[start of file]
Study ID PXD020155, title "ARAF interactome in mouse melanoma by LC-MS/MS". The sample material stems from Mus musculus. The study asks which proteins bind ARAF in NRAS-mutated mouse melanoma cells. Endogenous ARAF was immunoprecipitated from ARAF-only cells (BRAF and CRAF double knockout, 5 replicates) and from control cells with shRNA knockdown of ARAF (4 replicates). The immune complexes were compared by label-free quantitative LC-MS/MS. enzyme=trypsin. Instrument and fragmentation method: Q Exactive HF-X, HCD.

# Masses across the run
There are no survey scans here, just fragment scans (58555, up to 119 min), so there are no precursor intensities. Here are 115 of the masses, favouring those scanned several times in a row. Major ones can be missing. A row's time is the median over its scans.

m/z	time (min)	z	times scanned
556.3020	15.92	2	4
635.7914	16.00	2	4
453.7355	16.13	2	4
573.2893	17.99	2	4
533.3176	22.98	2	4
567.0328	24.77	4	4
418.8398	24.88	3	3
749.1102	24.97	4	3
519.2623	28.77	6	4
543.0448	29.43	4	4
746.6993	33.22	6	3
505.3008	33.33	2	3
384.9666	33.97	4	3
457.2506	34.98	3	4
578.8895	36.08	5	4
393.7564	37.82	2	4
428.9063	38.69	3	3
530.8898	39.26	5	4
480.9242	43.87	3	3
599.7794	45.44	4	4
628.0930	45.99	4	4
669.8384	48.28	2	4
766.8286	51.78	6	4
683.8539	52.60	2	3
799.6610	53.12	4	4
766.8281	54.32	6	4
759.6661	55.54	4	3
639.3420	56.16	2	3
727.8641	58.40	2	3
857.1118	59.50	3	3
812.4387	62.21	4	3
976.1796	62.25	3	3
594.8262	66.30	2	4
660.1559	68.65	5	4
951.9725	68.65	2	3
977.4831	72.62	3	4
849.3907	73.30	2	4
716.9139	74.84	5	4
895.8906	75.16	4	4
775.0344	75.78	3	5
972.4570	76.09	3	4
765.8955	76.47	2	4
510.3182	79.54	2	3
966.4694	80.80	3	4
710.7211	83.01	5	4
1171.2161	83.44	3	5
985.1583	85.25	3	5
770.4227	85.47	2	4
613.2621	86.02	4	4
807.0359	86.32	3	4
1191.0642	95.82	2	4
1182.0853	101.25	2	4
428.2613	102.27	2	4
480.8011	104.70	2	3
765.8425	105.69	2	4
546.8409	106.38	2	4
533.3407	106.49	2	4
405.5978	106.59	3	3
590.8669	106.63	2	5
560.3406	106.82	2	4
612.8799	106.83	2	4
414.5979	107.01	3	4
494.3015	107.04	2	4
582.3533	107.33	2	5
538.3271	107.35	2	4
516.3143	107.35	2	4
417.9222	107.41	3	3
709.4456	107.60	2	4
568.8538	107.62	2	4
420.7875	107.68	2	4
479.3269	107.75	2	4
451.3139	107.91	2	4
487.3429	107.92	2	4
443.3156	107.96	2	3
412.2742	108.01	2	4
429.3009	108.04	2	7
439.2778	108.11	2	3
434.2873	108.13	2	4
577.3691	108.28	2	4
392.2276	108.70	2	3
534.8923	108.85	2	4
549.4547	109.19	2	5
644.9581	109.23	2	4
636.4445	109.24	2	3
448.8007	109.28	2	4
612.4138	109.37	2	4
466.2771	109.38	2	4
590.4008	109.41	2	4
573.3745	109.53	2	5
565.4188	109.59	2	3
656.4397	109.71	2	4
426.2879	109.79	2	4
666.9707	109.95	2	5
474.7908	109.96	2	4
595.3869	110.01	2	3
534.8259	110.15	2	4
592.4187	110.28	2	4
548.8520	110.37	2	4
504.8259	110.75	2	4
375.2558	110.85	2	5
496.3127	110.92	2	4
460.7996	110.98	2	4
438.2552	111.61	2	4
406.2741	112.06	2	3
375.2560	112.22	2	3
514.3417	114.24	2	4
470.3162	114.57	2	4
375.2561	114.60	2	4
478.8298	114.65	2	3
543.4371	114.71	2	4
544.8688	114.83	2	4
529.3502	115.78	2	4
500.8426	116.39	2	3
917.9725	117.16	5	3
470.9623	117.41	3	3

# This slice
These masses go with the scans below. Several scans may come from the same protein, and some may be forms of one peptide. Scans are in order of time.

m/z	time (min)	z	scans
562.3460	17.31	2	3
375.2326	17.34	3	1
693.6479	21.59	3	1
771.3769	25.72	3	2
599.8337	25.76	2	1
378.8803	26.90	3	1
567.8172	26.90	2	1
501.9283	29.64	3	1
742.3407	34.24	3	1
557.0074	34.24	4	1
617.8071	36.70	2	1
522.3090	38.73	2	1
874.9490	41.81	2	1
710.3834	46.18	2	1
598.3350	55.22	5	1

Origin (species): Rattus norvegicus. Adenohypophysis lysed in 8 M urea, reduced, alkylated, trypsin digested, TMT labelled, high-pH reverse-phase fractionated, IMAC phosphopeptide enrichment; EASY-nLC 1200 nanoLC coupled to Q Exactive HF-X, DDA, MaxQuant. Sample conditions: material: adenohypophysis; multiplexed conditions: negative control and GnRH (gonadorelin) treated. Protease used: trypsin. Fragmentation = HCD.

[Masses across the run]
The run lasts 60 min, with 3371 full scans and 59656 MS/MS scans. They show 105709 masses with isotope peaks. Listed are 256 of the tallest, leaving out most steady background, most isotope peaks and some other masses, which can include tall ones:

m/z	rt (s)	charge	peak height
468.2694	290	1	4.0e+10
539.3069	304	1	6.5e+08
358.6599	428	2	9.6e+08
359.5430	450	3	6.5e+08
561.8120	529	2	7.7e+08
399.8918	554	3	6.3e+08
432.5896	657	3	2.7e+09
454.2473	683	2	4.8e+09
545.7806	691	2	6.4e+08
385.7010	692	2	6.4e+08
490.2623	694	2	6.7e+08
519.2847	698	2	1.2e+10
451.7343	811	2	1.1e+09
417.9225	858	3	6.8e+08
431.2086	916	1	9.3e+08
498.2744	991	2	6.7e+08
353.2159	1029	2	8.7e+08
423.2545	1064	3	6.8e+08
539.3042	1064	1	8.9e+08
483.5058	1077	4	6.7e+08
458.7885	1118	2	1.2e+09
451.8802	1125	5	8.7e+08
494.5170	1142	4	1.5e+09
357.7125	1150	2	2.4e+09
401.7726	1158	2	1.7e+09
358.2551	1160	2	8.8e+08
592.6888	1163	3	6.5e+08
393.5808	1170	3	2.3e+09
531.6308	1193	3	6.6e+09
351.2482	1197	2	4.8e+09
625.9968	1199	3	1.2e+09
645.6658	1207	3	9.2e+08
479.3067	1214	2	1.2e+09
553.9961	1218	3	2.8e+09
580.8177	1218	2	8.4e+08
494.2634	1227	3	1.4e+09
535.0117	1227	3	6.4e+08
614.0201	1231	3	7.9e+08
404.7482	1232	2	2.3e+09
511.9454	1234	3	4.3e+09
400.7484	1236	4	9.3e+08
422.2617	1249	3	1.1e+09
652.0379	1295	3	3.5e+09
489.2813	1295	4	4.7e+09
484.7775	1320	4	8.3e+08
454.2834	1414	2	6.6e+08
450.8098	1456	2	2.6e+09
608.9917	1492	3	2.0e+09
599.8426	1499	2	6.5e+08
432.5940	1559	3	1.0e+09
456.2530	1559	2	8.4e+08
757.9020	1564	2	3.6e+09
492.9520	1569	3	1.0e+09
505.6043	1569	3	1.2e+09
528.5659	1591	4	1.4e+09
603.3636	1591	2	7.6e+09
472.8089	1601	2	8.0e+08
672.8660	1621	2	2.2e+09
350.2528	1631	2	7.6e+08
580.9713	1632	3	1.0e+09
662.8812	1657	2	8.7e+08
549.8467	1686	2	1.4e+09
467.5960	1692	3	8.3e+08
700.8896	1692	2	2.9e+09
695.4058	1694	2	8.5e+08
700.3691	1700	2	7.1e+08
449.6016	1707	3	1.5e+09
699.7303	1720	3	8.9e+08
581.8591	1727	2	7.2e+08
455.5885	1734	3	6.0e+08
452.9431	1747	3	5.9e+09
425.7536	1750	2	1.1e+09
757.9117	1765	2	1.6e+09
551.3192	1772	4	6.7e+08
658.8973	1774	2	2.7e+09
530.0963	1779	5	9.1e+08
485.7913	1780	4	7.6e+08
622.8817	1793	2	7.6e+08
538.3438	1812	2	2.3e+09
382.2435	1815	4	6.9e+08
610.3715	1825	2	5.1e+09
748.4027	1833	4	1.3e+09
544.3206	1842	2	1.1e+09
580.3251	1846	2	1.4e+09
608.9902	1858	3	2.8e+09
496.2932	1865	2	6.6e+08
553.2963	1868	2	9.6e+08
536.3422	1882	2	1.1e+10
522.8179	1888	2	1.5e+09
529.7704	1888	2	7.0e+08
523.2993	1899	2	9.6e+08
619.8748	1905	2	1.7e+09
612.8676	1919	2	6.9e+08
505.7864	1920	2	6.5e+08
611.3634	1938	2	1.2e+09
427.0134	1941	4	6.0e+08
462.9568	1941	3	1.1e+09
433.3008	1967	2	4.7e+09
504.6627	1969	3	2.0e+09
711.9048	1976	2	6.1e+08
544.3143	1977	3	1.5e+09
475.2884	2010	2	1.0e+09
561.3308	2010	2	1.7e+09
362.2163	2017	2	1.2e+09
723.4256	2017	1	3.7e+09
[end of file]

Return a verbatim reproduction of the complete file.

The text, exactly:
Study ID PXD020155, title "ARAF interactome in mouse melanoma by LC-MS/MS". The sample material stems from Mus musculus. The study asks which proteins bind ARAF in NRAS-mutated mouse melanoma cells. Endogenous ARAF was immunoprecipitated from ARAF-only cells (BRAF and CRAF double knockout, 5 replicates) and from control cells with shRNA knockdown of ARAF (4 replicates). The immune complexes were compared by label-free quantitative LC-MS/MS. enzyme=trypsin. Instrument and fragmentation method: Q Exactive HF-X, HCD.

# Masses across the run
There are no survey scans here, just fragment scans (58555, up to 119 min), so there are no precursor intensities. Here are 115 of the masses, favouring those scanned several times in a row. Major ones can be missing. A row's time is the median over its scans.

m/z	time (min)	z	times scanned
556.3020	15.92	2	4
635.7914	16.00	2	4
453.7355	16.13	2	4
573.2893	17.99	2	4
533.3176	22.98	2	4
567.0328	24.77	4	4
418.8398	24.88	3	3
749.1102	24.97	4	3
519.2623	28.77	6	4
543.0448	29.43	4	4
746.6993	33.22	6	3
505.3008	33.33	2	3
384.9666	33.97	4	3
457.2506	34.98	3	4
578.8895	36.08	5	4
393.7564	37.82	2	4
428.9063	38.69	3	3
530.8898	39.26	5	4
480.9242	43.87	3	3
599.7794	45.44	4	4
628.0930	45.99	4	4
669.8384	48.28	2	4
766.8286	51.78	6	4
683.8539	52.60	2	3
799.6610	53.12	4	4
766.8281	54.32	6	4
759.6661	55.54	4	3
639.3420	56.16	2	3
727.8641	58.40	2	3
857.1118	59.50	3	3
812.4387	62.21	4	3
976.1796	62.25	3	3
594.8262	66.30	2	4
660.1559	68.65	5	4
951.9725	68.65	2	3
977.4831	72.62	3	4
849.3907	73.30	2	4
716.9139	74.84	5	4
895.8906	75.16	4	4
775.0344	75.78	3	5
972.4570	76.09	3	4
765.8955	76.47	2	4
510.3182	79.54	2	3
966.4694	80.80	3	4
710.7211	83.01	5	4
1171.2161	83.44	3	5
985.1583	85.25	3	5
770.4227	85.47	2	4
613.2621	86.02	4	4
807.0359	86.32	3	4
1191.0642	95.82	2	4
1182.0853	101.25	2	4
428.2613	102.27	2	4
480.8011	104.70	2	3
765.8425	105.69	2	4
546.8409	106.38	2	4
533.3407	106.49	2	4
405.5978	106.59	3	3
590.8669	106.63	2	5
560.3406	106.82	2	4
612.8799	106.83	2	4
414.5979	107.01	3	4
494.3015	107.04	2	4
582.3533	107.33	2	5
538.3271	107.35	2	4
516.3143	107.35	2	4
417.9222	107.41	3	3
709.4456	107.60	2	4
568.8538	107.62	2	4
420.7875	107.68	2	4
479.3269	107.75	2	4
451.3139	107.91	2	4
487.3429	107.92	2	4
443.3156	107.96	2	3
412.2742	108.01	2	4
429.3009	108.04	2	7
439.2778	108.11	2	3
434.2873	108.13	2	4
577.3691	108.28	2	4
392.2276	108.70	2	3
534.8923	108.85	2	4
549.4547	109.19	2	5
644.9581	109.23	2	4
636.4445	109.24	2	3
448.8007	109.28	2	4
612.4138	109.37	2	4
466.2771	109.38	2	4
590.4008	109.41	2	4
573.3745	109.53	2	5
565.4188	109.59	2	3
656.4397	109.71	2	4
426.2879	109.79	2	4
666.9707	109.95	2	5
474.7908	109.96	2	4
595.3869	110.01	2	3
534.8259	110.15	2	4
592.4187	110.28	2	4
548.8520	110.37	2	4
504.8259	110.75	2	4
375.2558	110.85	2	5
496.3127	110.92	2	4
460.7996	110.98	2	4
438.2552	111.61	2	4
406.2741	112.06	2	3
375.2560	112.22	2	3
514.3417	114.24	2	4
470.3162	114.57	2	4
375.2561	114.60	2	4
478.8298	114.65	2	3
543.4371	114.71	2	4
544.8688	114.83	2	4
529.3502	115.78	2	4
500.8426	116.39	2	3
917.9725	117.16	5	3
470.9623	117.41	3	3

# This slice
These masses go with the scans below. Several scans may come from the same protein, and some may be forms of one peptide. Scans are in order of time.

m/z	time (min)	z	scans
562.3460	17.31	2	3
375.2326	17.34	3	1
693.6479	21.59	3	1
771.3769	25.72	3	2
599.8337	25.76	2	1
378.8803	26.90	3	1
567.8172	26.90	2	1
501.9283	29.64	3	1
742.3407	34.24	3	1
557.0074	34.24	4	1
617.8071	36.70	2	1
522.3090	38.73	2	1
874.9490	41.81	2	1
710.3834	46.18	2	1
598.3350	55.22	5	1

Origin (species): Rattus norvegicus. Adenohypophysis lysed in 8 M urea, reduced, alkylated, trypsin digested, TMT labelled, high-pH reverse-phase fractionated, IMAC phosphopeptide enrichment; EASY-nLC 1200 nanoLC coupled to Q Exactive HF-X, DDA, MaxQuant. Sample conditions: material: adenohypophysis; multiplexed conditions: negative control and GnRH (gonadorelin) treated. Protease used: trypsin. Fragmentation = HCD.

[Masses across the run]
The run lasts 60 min, with 3371 full scans and 59656 MS/MS scans. They show 105709 masses with isotope peaks. Listed are 256 of the tallest, leaving out most steady background, most isotope peaks and some other masses, which can include tall ones:

m/z	rt (s)	charge	peak height
468.2694	290	1	4.0e+10
539.3069	304	1	6.5e+08
358.6599	428	2	9.6e+08
359.5430	450	3	6.5e+08
561.8120	529	2	7.7e+08
399.8918	554	3	6.3e+08
432.5896	657	3	2.7e+09
454.2473	683	2	4.8e+09
545.7806	691	2	6.4e+08
385.7010	692	2	6.4e+08
490.2623	694	2	6.7e+08
519.2847	698	2	1.2e+10
451.7343	811	2	1.1e+09
417.9225	858	3	6.8e+08
431.2086	916	1	9.3e+08
498.2744	991	2	6.7e+08
353.2159	1029	2	8.7e+08
423.2545	1064	3	6.8e+08
539.3042	1064	1	8.9e+08
483.5058	1077	4	6.7e+08
458.7885	1118	2	1.2e+09
451.8802	1125	5	8.7e+08
494.5170	1142	4	1.5e+09
357.7125	1150	2	2.4e+09
401.7726	1158	2	1.7e+09
358.2551	1160	2	8.8e+08
592.6888	1163	3	6.5e+08
393.5808	1170	3	2.3e+09
531.6308	1193	3	6.6e+09
351.2482	1197	2	4.8e+09
625.9968	1199	3	1.2e+09
645.6658	1207	3	9.2e+08
479.3067	1214	2	1.2e+09
553.9961	1218	3	2.8e+09
580.8177	1218	2	8.4e+08
494.2634	1227	3	1.4e+09
535.0117	1227	3	6.4e+08
614.0201	1231	3	7.9e+08
404.7482	1232	2	2.3e+09
511.9454	1234	3	4.3e+09
400.7484	1236	4	9.3e+08
422.2617	1249	3	1.1e+09
652.0379	1295	3	3.5e+09
489.2813	1295	4	4.7e+09
484.7775	1320	4	8.3e+08
454.2834	1414	2	6.6e+08
450.8098	1456	2	2.6e+09
608.9917	1492	3	2.0e+09
599.8426	1499	2	6.5e+08
432.5940	1559	3	1.0e+09
456.2530	1559	2	8.4e+08
757.9020	1564	2	3.6e+09
492.9520	1569	3	1.0e+09
505.6043	1569	3	1.2e+09
528.5659	1591	4	1.4e+09
603.3636	1591	2	7.6e+09
472.8089	1601	2	8.0e+08
672.8660	1621	2	2.2e+09
350.2528	1631	2	7.6e+08
580.9713	1632	3	1.0e+09
662.8812	1657	2	8.7e+08
549.8467	1686	2	1.4e+09
467.5960	1692	3	8.3e+08
700.8896	1692	2	2.9e+09
695.4058	1694	2	8.5e+08
700.3691	1700	2	7.1e+08
449.6016	1707	3	1.5e+09
699.7303	1720	3	8.9e+08
581.8591	1727	2	7.2e+08
455.5885	1734	3	6.0e+08
452.9431	1747	3	5.9e+09
425.7536	1750	2	1.1e+09
757.9117	1765	2	1.6e+09
551.3192	1772	4	6.7e+08
658.8973	1774	2	2.7e+09
530.0963	1779	5	9.1e+08
485.7913	1780	4	7.6e+08
622.8817	1793	2	7.6e+08
538.3438	1812	2	2.3e+09
382.2435	1815	4	6.9e+08
610.3715	1825	2	5.1e+09
748.4027	1833	4	1.3e+09
544.3206	1842	2	1.1e+09
580.3251	1846	2	1.4e+09
608.9902	1858	3	2.8e+09
496.2932	1865	2	6.6e+08
553.2963	1868	2	9.6e+08
536.3422	1882	2	1.1e+10
522.8179	1888	2	1.5e+09
529.7704	1888	2	7.0e+08
523.2993	1899	2	9.6e+08
619.8748	1905	2	1.7e+09
612.8676	1919	2	6.9e+08
505.7864	1920	2	6.5e+08
611.3634	1938	2	1.2e+09
427.0134	1941	4	6.0e+08
462.9568	1941	3	1.1e+09
433.3008	1967	2	4.7e+09
504.6627	1969	3	2.0e+09
711.9048	1976	2	6.1e+08
544.3143	1977	3	1.5e+09
475.2884	2010	2	1.0e+09
561.3308	2010	2	1.7e+09
362.2163	2017	2	1.2e+09
723.4256	2017	1	3.7e+09